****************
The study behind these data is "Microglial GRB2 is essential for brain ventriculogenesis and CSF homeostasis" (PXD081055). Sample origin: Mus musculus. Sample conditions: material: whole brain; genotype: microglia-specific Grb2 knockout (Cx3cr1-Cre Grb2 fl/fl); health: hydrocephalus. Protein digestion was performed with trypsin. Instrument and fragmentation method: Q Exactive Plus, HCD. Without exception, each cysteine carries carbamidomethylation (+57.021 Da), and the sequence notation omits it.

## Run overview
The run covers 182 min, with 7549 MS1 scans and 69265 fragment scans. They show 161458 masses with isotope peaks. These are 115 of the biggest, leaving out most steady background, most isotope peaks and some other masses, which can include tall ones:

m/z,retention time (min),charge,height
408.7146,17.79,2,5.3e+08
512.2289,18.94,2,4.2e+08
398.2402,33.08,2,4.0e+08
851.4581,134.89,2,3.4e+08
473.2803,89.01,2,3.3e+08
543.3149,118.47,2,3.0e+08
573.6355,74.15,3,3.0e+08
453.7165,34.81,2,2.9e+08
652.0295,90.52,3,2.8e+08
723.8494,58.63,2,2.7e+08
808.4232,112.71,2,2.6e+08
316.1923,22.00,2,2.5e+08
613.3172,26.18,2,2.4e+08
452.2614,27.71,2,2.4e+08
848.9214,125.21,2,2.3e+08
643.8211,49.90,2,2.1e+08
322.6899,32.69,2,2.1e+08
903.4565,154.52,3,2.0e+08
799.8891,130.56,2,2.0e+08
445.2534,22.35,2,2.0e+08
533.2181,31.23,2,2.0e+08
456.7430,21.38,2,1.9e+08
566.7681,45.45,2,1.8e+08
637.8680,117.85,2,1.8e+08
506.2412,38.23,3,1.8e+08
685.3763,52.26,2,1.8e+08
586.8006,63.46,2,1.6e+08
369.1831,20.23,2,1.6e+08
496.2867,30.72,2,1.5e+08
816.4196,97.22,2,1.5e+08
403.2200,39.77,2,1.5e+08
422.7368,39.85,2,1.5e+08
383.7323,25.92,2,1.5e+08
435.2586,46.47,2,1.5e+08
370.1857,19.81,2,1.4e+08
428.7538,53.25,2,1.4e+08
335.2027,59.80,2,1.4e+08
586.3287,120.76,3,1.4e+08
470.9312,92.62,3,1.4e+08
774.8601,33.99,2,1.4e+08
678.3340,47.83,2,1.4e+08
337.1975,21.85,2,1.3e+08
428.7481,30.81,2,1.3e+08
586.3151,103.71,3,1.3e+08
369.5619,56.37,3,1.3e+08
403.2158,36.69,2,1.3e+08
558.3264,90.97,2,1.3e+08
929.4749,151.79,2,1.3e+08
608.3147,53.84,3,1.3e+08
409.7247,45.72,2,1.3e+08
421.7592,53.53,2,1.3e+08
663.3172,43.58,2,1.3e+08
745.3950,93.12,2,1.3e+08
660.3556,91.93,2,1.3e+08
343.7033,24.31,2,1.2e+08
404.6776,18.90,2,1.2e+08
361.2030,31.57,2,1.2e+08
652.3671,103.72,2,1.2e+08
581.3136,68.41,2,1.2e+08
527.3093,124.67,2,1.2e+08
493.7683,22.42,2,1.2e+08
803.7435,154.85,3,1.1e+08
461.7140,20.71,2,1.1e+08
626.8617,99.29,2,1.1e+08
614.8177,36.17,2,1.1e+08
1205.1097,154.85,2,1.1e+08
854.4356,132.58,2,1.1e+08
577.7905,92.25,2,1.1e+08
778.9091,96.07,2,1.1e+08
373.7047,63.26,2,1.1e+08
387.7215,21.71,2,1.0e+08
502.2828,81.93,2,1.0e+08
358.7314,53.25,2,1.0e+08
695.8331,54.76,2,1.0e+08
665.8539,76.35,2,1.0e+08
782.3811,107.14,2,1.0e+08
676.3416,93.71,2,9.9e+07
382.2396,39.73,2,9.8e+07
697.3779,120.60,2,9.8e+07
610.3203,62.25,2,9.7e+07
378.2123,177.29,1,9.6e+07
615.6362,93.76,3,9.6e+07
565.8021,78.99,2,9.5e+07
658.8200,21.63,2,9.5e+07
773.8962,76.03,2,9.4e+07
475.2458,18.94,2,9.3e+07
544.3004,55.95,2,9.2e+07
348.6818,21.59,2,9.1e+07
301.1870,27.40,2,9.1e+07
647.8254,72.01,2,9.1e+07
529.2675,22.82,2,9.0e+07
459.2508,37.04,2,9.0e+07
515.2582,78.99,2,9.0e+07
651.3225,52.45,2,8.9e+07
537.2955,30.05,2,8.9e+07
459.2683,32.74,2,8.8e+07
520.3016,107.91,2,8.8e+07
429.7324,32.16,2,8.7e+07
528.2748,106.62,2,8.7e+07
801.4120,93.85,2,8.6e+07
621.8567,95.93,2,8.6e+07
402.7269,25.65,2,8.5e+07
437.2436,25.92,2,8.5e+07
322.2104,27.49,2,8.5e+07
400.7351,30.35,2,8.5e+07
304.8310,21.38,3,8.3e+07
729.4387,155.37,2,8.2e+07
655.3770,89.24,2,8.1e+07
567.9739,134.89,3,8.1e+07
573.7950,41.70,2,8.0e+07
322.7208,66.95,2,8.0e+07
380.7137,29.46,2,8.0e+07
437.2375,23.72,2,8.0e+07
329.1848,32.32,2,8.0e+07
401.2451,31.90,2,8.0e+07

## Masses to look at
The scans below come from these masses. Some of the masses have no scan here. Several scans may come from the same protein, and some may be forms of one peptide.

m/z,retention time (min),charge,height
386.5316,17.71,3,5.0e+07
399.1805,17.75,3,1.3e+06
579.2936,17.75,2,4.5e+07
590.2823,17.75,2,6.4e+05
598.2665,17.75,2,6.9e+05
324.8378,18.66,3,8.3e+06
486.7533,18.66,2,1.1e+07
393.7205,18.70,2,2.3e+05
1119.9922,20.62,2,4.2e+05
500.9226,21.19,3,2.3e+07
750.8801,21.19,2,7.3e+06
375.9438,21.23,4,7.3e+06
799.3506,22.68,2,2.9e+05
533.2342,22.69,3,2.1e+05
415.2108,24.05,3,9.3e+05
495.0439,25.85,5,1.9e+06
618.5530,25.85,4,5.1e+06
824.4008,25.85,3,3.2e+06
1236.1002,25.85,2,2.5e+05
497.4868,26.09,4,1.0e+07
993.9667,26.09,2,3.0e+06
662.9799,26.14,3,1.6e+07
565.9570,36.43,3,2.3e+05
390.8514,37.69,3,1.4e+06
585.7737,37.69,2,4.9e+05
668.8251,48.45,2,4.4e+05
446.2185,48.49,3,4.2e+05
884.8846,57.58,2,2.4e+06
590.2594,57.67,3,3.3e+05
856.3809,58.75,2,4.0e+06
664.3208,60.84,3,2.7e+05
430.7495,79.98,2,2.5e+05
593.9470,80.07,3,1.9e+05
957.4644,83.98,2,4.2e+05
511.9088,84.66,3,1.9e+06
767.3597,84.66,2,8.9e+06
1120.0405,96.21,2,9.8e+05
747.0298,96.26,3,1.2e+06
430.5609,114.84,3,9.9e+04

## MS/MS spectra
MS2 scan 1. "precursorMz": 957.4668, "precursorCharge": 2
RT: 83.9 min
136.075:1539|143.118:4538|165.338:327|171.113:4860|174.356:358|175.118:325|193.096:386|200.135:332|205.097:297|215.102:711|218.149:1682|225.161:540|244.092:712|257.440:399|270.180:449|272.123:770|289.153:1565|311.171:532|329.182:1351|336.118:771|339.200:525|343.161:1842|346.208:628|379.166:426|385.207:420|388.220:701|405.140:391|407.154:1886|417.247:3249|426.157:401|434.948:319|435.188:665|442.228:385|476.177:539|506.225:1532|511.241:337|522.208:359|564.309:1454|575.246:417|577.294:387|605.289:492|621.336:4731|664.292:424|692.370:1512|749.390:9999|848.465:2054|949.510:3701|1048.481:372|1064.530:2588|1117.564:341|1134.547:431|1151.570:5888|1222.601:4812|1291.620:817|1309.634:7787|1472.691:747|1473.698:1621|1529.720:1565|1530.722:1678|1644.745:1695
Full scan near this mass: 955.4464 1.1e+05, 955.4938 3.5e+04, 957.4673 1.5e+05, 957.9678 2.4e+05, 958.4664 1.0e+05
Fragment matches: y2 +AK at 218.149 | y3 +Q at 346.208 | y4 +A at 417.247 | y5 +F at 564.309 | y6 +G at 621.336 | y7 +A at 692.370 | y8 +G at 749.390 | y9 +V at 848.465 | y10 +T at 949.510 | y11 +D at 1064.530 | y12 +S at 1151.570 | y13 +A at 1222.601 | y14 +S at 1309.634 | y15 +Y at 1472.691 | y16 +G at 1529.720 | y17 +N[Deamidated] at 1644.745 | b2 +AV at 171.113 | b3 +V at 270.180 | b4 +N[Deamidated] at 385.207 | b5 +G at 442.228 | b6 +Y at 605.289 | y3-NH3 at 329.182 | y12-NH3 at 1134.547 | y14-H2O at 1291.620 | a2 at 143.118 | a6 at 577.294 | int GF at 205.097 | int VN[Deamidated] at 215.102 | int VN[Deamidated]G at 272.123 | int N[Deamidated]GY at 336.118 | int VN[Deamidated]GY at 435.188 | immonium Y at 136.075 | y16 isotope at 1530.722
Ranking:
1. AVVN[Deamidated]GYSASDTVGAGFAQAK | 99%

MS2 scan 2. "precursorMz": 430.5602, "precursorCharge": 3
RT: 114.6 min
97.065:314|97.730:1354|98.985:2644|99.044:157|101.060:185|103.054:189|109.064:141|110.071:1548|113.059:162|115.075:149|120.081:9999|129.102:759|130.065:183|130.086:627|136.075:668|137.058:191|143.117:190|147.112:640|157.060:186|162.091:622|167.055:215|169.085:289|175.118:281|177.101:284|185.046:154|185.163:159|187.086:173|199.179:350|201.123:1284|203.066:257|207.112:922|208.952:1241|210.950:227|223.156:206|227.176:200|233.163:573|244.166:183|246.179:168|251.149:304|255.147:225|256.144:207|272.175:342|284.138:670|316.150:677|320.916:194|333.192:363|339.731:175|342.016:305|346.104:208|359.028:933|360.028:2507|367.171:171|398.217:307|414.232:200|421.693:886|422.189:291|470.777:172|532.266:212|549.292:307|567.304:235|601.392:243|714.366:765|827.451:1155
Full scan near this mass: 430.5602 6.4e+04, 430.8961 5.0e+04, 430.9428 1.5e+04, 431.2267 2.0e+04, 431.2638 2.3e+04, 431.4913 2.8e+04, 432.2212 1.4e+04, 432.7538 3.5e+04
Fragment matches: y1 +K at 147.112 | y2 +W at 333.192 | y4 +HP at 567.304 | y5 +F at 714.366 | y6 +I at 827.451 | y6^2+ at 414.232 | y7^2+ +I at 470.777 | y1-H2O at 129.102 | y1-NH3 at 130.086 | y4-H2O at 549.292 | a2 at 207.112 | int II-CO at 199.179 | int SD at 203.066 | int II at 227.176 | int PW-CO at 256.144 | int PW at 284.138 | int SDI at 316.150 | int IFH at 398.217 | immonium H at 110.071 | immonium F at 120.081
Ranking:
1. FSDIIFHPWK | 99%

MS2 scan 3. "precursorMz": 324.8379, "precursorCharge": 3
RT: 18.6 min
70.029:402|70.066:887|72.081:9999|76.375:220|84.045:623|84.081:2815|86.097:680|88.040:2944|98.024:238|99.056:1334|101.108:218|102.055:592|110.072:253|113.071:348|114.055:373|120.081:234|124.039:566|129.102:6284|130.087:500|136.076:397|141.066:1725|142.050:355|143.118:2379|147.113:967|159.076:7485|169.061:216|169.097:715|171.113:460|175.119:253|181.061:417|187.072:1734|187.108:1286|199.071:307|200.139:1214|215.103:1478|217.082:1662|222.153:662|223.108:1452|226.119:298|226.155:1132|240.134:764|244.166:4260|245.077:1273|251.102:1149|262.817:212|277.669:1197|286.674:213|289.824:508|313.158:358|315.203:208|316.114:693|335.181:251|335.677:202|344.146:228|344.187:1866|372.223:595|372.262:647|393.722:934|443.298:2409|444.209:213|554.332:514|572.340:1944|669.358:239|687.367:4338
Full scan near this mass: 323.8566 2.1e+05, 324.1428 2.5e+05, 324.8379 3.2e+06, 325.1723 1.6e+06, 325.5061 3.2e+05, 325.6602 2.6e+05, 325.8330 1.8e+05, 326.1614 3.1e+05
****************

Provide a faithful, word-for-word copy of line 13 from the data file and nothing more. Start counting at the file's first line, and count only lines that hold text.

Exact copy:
652.0295,90.52,3,2.8e+08